Global Energy Crisis Leads U.S. Coal Prices to Two-Year High


According to government data released Monday, the global energy crisis is already affecting U.S. coal markets. Thus, coal from the Appalachia region rose $2,20 to $73,25 a ton for the week ending October 1.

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Indeed, prices hit a two year high, up 35% from the start of the year and the highest since May 2019. The U.S. Energy Information Administration pointed out this was due to surging demand and years of supply cuts. 

The EIA also noted that prices in other regions are lower; however, those are also following the same upward path. 

To curb emissions, but to remain competitive

As Bloomberg also indicated today, natural gas prices are prompting U.S. utilities to switch to coal this year. However, these companies’ ability to fire up coal power plants is constrained by miners’ capacity. Indeed, they have cut capacity by 40% over the past six years, told Reuters Lucas Pipes, an analyst with B Riley Securities.

Indeed, this reduction in the coal power’s workforce comes as the world steps up efforts to curb climate change. The long-term outlook for this fossil fuel is thus grim and U.S. producers of this fossil fuel have been closing mines; similarly, they are considerably reducing output.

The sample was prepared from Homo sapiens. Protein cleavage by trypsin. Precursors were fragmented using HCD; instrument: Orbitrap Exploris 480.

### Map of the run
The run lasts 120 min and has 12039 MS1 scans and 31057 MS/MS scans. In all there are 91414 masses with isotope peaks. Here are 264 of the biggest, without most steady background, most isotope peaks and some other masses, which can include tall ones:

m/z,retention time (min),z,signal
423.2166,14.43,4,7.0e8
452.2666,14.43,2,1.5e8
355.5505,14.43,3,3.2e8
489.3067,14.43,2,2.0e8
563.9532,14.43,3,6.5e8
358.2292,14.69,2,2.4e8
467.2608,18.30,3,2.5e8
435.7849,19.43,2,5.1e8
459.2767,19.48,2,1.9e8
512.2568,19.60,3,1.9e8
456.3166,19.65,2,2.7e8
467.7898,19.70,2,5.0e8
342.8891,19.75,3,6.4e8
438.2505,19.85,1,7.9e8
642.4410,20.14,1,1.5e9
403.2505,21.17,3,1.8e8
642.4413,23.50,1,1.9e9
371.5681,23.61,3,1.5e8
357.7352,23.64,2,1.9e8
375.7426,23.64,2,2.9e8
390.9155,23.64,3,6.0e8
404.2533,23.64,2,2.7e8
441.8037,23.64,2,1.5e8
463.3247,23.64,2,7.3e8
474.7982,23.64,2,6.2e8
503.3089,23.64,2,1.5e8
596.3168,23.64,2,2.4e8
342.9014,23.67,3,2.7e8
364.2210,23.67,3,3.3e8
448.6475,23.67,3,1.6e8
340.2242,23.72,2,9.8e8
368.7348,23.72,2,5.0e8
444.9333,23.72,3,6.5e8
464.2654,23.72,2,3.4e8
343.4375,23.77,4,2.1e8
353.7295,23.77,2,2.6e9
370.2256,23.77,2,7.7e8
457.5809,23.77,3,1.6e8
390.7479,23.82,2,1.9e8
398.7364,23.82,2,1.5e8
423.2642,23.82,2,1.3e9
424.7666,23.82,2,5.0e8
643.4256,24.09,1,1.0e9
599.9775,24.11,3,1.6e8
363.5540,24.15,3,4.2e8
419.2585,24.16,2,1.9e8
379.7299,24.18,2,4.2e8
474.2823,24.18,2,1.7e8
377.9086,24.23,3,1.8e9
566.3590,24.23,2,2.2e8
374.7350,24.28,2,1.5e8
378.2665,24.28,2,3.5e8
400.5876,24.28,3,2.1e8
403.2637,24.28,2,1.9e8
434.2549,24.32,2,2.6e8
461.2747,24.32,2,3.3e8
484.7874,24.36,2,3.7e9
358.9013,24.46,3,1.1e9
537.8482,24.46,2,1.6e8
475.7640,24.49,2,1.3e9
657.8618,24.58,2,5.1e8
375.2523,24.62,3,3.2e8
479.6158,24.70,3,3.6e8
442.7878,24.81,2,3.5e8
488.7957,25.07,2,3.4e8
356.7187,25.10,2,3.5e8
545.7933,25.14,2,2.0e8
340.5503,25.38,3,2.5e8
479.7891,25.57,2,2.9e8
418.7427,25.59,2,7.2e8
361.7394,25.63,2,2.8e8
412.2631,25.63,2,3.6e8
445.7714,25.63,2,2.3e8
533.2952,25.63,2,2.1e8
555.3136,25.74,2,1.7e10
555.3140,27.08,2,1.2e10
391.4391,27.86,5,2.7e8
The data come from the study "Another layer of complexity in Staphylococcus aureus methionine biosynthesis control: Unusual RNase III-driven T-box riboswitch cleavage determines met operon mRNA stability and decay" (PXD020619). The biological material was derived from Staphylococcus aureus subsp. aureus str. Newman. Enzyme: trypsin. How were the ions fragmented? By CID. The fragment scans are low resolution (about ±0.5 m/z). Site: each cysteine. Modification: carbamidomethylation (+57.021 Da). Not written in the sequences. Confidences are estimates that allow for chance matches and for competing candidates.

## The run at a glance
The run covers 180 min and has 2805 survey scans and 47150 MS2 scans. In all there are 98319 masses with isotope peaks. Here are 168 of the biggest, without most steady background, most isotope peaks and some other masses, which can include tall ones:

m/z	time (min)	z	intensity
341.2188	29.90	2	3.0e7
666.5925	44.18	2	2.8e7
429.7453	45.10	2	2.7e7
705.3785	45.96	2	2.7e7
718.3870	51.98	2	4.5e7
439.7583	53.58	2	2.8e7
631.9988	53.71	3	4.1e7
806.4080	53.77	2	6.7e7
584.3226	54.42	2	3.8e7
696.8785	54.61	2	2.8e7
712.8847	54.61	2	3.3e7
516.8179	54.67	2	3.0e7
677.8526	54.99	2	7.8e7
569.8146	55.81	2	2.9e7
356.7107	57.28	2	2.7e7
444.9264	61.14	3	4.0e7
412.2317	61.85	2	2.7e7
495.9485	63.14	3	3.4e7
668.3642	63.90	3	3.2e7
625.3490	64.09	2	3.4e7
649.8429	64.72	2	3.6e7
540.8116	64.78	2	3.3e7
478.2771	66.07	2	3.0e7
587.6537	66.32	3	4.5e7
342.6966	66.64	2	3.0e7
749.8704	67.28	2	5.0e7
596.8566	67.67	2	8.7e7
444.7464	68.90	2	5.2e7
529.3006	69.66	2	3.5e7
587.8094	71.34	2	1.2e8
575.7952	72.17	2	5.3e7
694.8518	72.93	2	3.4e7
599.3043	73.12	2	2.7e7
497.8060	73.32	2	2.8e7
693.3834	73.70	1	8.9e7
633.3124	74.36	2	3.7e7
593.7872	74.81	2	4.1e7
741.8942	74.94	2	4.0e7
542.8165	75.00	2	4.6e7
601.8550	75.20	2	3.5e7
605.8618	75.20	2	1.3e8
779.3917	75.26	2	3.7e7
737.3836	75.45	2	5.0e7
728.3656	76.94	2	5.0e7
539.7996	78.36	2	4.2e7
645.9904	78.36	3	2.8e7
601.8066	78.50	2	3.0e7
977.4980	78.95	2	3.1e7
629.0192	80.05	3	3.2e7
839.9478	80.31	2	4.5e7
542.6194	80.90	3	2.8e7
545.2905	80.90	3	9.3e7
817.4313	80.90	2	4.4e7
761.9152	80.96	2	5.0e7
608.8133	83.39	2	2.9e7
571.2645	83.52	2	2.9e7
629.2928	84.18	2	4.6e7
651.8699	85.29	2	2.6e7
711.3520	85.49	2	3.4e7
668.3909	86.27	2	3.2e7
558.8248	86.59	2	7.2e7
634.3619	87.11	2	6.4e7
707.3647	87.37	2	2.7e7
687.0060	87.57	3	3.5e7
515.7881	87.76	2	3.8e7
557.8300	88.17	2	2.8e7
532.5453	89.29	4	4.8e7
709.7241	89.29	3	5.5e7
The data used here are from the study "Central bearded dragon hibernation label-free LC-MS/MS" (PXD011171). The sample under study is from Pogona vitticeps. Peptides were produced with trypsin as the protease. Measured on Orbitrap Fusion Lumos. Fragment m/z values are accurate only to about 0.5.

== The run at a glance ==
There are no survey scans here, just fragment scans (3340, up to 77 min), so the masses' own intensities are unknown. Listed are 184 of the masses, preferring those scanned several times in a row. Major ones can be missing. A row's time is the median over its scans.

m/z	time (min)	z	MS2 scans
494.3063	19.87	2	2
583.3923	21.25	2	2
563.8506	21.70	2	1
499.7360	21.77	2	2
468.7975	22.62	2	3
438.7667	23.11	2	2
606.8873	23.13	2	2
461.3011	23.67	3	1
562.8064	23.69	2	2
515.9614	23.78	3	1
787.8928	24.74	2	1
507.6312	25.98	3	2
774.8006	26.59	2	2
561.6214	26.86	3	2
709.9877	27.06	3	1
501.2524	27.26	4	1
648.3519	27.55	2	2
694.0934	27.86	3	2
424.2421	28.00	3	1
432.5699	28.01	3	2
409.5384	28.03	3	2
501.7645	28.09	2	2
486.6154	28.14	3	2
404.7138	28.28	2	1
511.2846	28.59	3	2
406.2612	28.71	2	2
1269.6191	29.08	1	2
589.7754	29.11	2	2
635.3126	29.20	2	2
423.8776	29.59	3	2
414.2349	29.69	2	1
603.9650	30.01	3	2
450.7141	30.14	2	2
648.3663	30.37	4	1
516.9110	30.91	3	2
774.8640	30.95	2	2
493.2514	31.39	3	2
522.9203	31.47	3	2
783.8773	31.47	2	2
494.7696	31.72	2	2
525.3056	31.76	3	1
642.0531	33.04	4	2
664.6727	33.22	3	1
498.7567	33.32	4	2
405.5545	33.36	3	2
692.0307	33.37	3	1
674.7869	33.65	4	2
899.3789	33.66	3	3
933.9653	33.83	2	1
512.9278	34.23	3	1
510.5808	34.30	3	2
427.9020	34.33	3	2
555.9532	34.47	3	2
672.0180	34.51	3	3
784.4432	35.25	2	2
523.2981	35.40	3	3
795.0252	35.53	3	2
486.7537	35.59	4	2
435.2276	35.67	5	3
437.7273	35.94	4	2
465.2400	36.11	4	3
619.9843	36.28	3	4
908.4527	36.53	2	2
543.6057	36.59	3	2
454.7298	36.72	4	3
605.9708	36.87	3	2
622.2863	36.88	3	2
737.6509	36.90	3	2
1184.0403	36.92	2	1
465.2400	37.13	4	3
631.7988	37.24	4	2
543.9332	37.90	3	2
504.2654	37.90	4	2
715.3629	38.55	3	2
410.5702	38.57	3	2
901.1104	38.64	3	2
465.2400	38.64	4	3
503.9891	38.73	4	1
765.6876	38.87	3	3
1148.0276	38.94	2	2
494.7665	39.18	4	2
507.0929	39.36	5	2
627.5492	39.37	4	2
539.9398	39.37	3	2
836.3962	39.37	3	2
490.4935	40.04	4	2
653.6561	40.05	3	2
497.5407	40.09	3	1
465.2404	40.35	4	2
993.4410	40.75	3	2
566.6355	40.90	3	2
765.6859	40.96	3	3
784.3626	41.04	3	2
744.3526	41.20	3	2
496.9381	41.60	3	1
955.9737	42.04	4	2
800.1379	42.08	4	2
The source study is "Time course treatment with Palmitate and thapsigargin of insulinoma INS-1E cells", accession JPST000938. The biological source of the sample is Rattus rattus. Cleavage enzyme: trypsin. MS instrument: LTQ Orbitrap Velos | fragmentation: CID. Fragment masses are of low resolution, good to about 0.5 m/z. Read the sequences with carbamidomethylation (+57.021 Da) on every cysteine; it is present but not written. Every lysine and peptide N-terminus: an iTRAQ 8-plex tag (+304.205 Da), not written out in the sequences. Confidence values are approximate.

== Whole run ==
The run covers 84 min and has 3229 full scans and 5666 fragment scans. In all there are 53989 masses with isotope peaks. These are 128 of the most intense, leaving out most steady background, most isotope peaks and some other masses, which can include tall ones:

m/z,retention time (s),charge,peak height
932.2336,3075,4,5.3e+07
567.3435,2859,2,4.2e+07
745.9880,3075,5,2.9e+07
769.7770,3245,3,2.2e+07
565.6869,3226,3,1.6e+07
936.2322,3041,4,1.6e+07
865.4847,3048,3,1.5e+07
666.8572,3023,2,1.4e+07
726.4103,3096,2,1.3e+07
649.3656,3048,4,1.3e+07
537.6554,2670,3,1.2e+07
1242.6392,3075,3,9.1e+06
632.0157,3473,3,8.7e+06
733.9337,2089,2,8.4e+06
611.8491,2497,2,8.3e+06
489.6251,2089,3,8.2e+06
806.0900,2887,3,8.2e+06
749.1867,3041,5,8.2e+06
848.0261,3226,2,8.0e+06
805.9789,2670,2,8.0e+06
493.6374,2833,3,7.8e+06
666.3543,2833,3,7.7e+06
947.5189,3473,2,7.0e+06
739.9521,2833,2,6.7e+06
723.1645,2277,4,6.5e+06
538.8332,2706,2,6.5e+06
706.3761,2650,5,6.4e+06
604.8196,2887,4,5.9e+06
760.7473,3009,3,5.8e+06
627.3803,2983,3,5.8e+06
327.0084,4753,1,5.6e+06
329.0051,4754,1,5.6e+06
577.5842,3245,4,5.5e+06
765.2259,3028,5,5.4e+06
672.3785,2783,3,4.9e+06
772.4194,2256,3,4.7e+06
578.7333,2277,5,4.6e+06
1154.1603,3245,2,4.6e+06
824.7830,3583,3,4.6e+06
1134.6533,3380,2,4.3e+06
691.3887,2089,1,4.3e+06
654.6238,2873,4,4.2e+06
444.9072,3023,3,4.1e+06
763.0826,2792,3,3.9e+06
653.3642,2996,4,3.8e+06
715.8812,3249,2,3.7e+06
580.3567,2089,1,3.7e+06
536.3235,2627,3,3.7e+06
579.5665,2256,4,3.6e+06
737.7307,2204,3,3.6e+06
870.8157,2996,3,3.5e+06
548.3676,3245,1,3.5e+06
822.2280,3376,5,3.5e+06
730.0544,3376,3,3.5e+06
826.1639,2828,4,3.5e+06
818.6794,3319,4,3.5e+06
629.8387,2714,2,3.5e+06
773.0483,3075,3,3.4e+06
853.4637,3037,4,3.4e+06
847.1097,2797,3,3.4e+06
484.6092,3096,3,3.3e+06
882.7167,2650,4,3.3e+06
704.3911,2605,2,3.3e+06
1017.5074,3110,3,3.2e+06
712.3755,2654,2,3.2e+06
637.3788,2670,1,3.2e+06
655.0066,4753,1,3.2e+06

Moreover, US coal production has been falling steadily since 2008, with total production this year expected to reach about 601 million tons. Although that’s up significantly from 2020, it’s still well below 2019 levels.

However, even if demand remains strong next year, miners may struggle to increase supply.

More coal as winter is on the horizon

Nevertheless, rising concerns over winter on the horizon and higher gas prices, will continue to keep upward pressure on this fossil fuel as well, Bloomberg stated. 

Hence, Pipes wrote in a research note Monday that investors are underappreciating structural changes in the North American energy landscape. According to him, those transformations “could lead to these higher prices persisting for some time.”

Notably, “a dramatically smaller coal generating and mine supply footprint,” is particularly impacting the energy sector. Furthermore, “that limits gas-to-coal switching,” Pipes adverted.

The US is not the only country coupling with this problem. The global energy crisis has also sparked demand for coal worldwide. Therefore, consumption from US electricity producers could climb 23% this year, according to the EIA. As utilities burn through their stockpiles, inventories at power plants are on track to fall by more than half. 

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